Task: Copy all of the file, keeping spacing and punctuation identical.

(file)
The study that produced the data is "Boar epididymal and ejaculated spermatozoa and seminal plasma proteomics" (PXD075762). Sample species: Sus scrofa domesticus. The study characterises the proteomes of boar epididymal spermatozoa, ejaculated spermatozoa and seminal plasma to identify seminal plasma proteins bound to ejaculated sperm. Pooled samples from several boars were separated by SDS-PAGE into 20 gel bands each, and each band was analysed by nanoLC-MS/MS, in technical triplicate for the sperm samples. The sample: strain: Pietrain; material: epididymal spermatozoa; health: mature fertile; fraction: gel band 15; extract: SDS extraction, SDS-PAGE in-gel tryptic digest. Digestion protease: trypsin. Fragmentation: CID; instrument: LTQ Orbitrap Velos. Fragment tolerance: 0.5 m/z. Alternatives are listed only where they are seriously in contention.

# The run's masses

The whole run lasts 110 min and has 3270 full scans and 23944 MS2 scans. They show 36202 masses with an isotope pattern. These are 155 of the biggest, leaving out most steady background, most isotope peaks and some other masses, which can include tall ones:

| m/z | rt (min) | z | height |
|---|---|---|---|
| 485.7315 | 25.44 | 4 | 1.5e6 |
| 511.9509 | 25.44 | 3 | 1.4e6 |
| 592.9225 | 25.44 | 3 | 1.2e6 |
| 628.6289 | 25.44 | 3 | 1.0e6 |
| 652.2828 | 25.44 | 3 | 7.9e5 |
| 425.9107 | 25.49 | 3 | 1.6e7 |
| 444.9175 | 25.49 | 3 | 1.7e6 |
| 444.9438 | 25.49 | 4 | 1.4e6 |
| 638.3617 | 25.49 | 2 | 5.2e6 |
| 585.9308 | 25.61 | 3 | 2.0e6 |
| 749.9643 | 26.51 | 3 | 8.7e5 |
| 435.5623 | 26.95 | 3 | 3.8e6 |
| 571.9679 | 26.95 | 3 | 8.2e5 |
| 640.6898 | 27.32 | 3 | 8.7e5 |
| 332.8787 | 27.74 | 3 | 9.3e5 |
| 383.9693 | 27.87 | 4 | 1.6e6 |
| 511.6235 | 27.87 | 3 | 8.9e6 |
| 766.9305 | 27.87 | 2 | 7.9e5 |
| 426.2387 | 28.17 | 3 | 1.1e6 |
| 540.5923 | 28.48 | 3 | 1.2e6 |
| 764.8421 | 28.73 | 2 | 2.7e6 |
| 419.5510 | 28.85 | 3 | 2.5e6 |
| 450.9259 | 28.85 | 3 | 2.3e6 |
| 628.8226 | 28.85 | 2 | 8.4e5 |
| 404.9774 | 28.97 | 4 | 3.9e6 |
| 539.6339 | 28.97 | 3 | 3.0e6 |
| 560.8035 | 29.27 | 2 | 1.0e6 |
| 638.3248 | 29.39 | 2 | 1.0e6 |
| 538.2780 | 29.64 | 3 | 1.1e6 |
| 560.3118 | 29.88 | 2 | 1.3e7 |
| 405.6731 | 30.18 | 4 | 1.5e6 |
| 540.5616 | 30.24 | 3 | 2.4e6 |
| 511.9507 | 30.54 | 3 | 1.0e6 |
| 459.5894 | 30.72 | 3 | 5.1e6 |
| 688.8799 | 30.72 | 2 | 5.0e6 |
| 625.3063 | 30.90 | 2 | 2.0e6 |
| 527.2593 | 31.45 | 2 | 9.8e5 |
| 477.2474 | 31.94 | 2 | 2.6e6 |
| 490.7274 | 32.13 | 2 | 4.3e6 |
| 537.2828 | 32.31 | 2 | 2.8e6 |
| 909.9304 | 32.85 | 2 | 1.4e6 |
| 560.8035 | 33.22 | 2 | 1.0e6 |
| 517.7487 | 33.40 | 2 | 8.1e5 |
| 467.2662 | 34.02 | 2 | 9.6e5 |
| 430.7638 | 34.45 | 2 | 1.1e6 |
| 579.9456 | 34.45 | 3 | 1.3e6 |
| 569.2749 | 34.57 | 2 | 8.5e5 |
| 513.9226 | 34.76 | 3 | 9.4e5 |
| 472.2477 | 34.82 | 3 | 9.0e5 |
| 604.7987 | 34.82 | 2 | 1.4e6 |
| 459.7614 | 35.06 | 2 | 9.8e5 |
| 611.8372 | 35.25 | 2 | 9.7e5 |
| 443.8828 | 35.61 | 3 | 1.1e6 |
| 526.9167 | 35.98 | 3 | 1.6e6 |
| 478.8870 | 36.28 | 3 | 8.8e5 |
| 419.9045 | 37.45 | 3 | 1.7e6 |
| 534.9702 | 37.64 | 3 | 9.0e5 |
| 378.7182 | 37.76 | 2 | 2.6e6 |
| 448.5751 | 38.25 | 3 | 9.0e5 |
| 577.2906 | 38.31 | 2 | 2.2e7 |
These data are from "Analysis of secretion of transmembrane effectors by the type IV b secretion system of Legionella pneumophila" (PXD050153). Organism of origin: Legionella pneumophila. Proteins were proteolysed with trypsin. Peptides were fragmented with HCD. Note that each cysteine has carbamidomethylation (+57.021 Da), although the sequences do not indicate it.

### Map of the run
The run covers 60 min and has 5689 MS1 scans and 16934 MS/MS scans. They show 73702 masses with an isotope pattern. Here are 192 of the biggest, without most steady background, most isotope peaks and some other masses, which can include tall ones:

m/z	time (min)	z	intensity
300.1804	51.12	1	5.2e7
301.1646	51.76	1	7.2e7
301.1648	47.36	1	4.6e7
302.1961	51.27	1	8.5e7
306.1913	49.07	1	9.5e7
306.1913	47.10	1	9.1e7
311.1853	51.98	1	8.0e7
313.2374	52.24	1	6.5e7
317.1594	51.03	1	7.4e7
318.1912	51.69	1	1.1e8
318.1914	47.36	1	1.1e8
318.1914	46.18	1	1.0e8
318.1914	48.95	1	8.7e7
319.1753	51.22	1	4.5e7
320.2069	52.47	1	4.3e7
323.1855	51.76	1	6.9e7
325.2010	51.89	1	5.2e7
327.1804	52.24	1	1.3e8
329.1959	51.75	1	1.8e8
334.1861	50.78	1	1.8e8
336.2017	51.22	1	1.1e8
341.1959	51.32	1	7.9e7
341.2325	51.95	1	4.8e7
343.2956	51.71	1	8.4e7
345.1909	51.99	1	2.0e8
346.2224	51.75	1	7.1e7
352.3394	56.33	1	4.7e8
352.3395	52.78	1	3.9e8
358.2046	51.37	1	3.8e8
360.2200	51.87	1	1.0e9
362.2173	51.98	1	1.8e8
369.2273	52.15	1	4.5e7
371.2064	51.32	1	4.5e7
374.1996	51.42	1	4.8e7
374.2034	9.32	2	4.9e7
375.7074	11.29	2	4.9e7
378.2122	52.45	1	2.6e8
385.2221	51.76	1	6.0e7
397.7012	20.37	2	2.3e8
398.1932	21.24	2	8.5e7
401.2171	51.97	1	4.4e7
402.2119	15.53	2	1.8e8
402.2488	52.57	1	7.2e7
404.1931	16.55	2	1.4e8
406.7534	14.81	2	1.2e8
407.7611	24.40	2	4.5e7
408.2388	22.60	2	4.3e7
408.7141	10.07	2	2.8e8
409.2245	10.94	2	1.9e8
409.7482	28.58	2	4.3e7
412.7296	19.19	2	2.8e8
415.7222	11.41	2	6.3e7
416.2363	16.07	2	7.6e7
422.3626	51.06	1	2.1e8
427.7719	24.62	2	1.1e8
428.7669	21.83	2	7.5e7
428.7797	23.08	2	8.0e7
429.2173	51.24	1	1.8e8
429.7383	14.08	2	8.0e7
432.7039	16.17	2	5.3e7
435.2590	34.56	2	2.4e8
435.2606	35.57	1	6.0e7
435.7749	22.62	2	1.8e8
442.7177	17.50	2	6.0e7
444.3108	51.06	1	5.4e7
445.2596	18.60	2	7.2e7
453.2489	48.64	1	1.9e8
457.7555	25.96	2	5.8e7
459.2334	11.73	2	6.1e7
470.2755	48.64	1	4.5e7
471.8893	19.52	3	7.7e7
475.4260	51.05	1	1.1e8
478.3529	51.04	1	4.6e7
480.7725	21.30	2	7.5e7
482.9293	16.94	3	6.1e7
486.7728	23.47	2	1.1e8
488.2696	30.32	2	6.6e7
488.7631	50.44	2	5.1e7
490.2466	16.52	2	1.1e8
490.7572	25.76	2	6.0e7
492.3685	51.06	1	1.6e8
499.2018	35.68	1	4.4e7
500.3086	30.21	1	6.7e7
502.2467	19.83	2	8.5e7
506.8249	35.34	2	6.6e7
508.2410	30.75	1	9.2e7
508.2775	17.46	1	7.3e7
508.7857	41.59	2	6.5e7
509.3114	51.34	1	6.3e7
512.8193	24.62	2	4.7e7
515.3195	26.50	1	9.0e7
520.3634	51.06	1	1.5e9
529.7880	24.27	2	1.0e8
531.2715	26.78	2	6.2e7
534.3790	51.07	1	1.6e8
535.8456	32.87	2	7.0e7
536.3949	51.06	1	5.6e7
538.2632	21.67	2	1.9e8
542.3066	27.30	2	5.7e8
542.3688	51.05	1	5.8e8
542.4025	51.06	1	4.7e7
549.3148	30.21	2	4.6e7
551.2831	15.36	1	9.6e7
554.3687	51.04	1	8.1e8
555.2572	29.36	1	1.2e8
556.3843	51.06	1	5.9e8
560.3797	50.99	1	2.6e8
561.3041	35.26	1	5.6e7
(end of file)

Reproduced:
The study that produced the data is "Boar epididymal and ejaculated spermatozoa and seminal plasma proteomics" (PXD075762). Sample species: Sus scrofa domesticus. The study characterises the proteomes of boar epididymal spermatozoa, ejaculated spermatozoa and seminal plasma to identify seminal plasma proteins bound to ejaculated sperm. Pooled samples from several boars were separated by SDS-PAGE into 20 gel bands each, and each band was analysed by nanoLC-MS/MS, in technical triplicate for the sperm samples. The sample: strain: Pietrain; material: epididymal spermatozoa; health: mature fertile; fraction: gel band 15; extract: SDS extraction, SDS-PAGE in-gel tryptic digest. Digestion protease: trypsin. Fragmentation: CID; instrument: LTQ Orbitrap Velos. Fragment tolerance: 0.5 m/z. Alternatives are listed only where they are seriously in contention.

# The run's masses

The whole run lasts 110 min and has 3270 full scans and 23944 MS2 scans. They show 36202 masses with an isotope pattern. These are 155 of the biggest, leaving out most steady background, most isotope peaks and some other masses, which can include tall ones:

| m/z | rt (min) | z | height |
|---|---|---|---|
| 485.7315 | 25.44 | 4 | 1.5e6 |
| 511.9509 | 25.44 | 3 | 1.4e6 |
| 592.9225 | 25.44 | 3 | 1.2e6 |
| 628.6289 | 25.44 | 3 | 1.0e6 |
| 652.2828 | 25.44 | 3 | 7.9e5 |
| 425.9107 | 25.49 | 3 | 1.6e7 |
| 444.9175 | 25.49 | 3 | 1.7e6 |
| 444.9438 | 25.49 | 4 | 1.4e6 |
| 638.3617 | 25.49 | 2 | 5.2e6 |
| 585.9308 | 25.61 | 3 | 2.0e6 |
| 749.9643 | 26.51 | 3 | 8.7e5 |
| 435.5623 | 26.95 | 3 | 3.8e6 |
| 571.9679 | 26.95 | 3 | 8.2e5 |
| 640.6898 | 27.32 | 3 | 8.7e5 |
| 332.8787 | 27.74 | 3 | 9.3e5 |
| 383.9693 | 27.87 | 4 | 1.6e6 |
| 511.6235 | 27.87 | 3 | 8.9e6 |
| 766.9305 | 27.87 | 2 | 7.9e5 |
| 426.2387 | 28.17 | 3 | 1.1e6 |
| 540.5923 | 28.48 | 3 | 1.2e6 |
| 764.8421 | 28.73 | 2 | 2.7e6 |
| 419.5510 | 28.85 | 3 | 2.5e6 |
| 450.9259 | 28.85 | 3 | 2.3e6 |
| 628.8226 | 28.85 | 2 | 8.4e5 |
| 404.9774 | 28.97 | 4 | 3.9e6 |
| 539.6339 | 28.97 | 3 | 3.0e6 |
| 560.8035 | 29.27 | 2 | 1.0e6 |
| 638.3248 | 29.39 | 2 | 1.0e6 |
| 538.2780 | 29.64 | 3 | 1.1e6 |
| 560.3118 | 29.88 | 2 | 1.3e7 |
| 405.6731 | 30.18 | 4 | 1.5e6 |
| 540.5616 | 30.24 | 3 | 2.4e6 |
| 511.9507 | 30.54 | 3 | 1.0e6 |
| 459.5894 | 30.72 | 3 | 5.1e6 |
| 688.8799 | 30.72 | 2 | 5.0e6 |
| 625.3063 | 30.90 | 2 | 2.0e6 |
| 527.2593 | 31.45 | 2 | 9.8e5 |
| 477.2474 | 31.94 | 2 | 2.6e6 |
| 490.7274 | 32.13 | 2 | 4.3e6 |
| 537.2828 | 32.31 | 2 | 2.8e6 |
| 909.9304 | 32.85 | 2 | 1.4e6 |
| 560.8035 | 33.22 | 2 | 1.0e6 |
| 517.7487 | 33.40 | 2 | 8.1e5 |
| 467.2662 | 34.02 | 2 | 9.6e5 |
| 430.7638 | 34.45 | 2 | 1.1e6 |
| 579.9456 | 34.45 | 3 | 1.3e6 |
| 569.2749 | 34.57 | 2 | 8.5e5 |
| 513.9226 | 34.76 | 3 | 9.4e5 |
| 472.2477 | 34.82 | 3 | 9.0e5 |
| 604.7987 | 34.82 | 2 | 1.4e6 |
| 459.7614 | 35.06 | 2 | 9.8e5 |
| 611.8372 | 35.25 | 2 | 9.7e5 |
| 443.8828 | 35.61 | 3 | 1.1e6 |
| 526.9167 | 35.98 | 3 | 1.6e6 |
| 478.8870 | 36.28 | 3 | 8.8e5 |
| 419.9045 | 37.45 | 3 | 1.7e6 |
| 534.9702 | 37.64 | 3 | 9.0e5 |
| 378.7182 | 37.76 | 2 | 2.6e6 |
| 448.5751 | 38.25 | 3 | 9.0e5 |
| 577.2906 | 38.31 | 2 | 2.2e7 |
These data are from "Analysis of secretion of transmembrane effectors by the type IV b secretion system of Legionella pneumophila" (PXD050153). Organism of origin: Legionella pneumophila. Proteins were proteolysed with trypsin. Peptides were fragmented with HCD. Note that each cysteine has carbamidomethylation (+57.021 Da), although the sequences do not indicate it.

### Map of the run
The run covers 60 min and has 5689 MS1 scans and 16934 MS/MS scans. They show 73702 masses with an isotope pattern. Here are 192 of the biggest, without most steady background, most isotope peaks and some other masses, which can include tall ones:

m/z	time (min)	z	intensity
300.1804	51.12	1	5.2e7
301.1646	51.76	1	7.2e7
301.1648	47.36	1	4.6e7
302.1961	51.27	1	8.5e7
306.1913	49.07	1	9.5e7
306.1913	47.10	1	9.1e7
311.1853	51.98	1	8.0e7
313.2374	52.24	1	6.5e7
317.1594	51.03	1	7.4e7
318.1912	51.69	1	1.1e8
318.1914	47.36	1	1.1e8
318.1914	46.18	1	1.0e8
318.1914	48.95	1	8.7e7
319.1753	51.22	1	4.5e7
320.2069	52.47	1	4.3e7
323.1855	51.76	1	6.9e7
325.2010	51.89	1	5.2e7
327.1804	52.24	1	1.3e8
329.1959	51.75	1	1.8e8
334.1861	50.78	1	1.8e8
336.2017	51.22	1	1.1e8
341.1959	51.32	1	7.9e7
341.2325	51.95	1	4.8e7
343.2956	51.71	1	8.4e7
345.1909	51.99	1	2.0e8
346.2224	51.75	1	7.1e7
352.3394	56.33	1	4.7e8
352.3395	52.78	1	3.9e8
358.2046	51.37	1	3.8e8
360.2200	51.87	1	1.0e9
362.2173	51.98	1	1.8e8
369.2273	52.15	1	4.5e7
371.2064	51.32	1	4.5e7
374.1996	51.42	1	4.8e7
374.2034	9.32	2	4.9e7
375.7074	11.29	2	4.9e7
378.2122	52.45	1	2.6e8
385.2221	51.76	1	6.0e7
397.7012	20.37	2	2.3e8
398.1932	21.24	2	8.5e7
401.2171	51.97	1	4.4e7
402.2119	15.53	2	1.8e8
402.2488	52.57	1	7.2e7
404.1931	16.55	2	1.4e8
406.7534	14.81	2	1.2e8
407.7611	24.40	2	4.5e7
408.2388	22.60	2	4.3e7
408.7141	10.07	2	2.8e8
409.2245	10.94	2	1.9e8
409.7482	28.58	2	4.3e7
412.7296	19.19	2	2.8e8
415.7222	11.41	2	6.3e7
416.2363	16.07	2	7.6e7
422.3626	51.06	1	2.1e8
427.7719	24.62	2	1.1e8
428.7669	21.83	2	7.5e7
428.7797	23.08	2	8.0e7
429.2173	51.24	1	1.8e8
429.7383	14.08	2	8.0e7
432.7039	16.17	2	5.3e7
435.2590	34.56	2	2.4e8
435.2606	35.57	1	6.0e7
435.7749	22.62	2	1.8e8
442.7177	17.50	2	6.0e7
444.3108	51.06	1	5.4e7
445.2596	18.60	2	7.2e7
453.2489	48.64	1	1.9e8
457.7555	25.96	2	5.8e7
459.2334	11.73	2	6.1e7
470.2755	48.64	1	4.5e7
471.8893	19.52	3	7.7e7
475.4260	51.05	1	1.1e8
478.3529	51.04	1	4.6e7
480.7725	21.30	2	7.5e7
482.9293	16.94	3	6.1e7
486.7728	23.47	2	1.1e8
488.2696	30.32	2	6.6e7
488.7631	50.44	2	5.1e7
490.2466	16.52	2	1.1e8
490.7572	25.76	2	6.0e7
492.3685	51.06	1	1.6e8
499.2018	35.68	1	4.4e7
500.3086	30.21	1	6.7e7
502.2467	19.83	2	8.5e7
506.8249	35.34	2	6.6e7
508.2410	30.75	1	9.2e7
508.2775	17.46	1	7.3e7
508.7857	41.59	2	6.5e7
509.3114	51.34	1	6.3e7
512.8193	24.62	2	4.7e7
515.3195	26.50	1	9.0e7
520.3634	51.06	1	1.5e9
529.7880	24.27	2	1.0e8
531.2715	26.78	2	6.2e7
534.3790	51.07	1	1.6e8
535.8456	32.87	2	7.0e7
536.3949	51.06	1	5.6e7
538.2632	21.67	2	1.9e8
542.3066	27.30	2	5.7e8
542.3688	51.05	1	5.8e8
542.4025	51.06	1	4.7e7
549.3148	30.21	2	4.6e7
551.2831	15.36	1	9.6e7
554.3687	51.04	1	8.1e8
555.2572	29.36	1	1.2e8
556.3843	51.06	1	5.9e8
560.3797	50.99	1	2.6e8
561.3041	35.26	1	5.6e7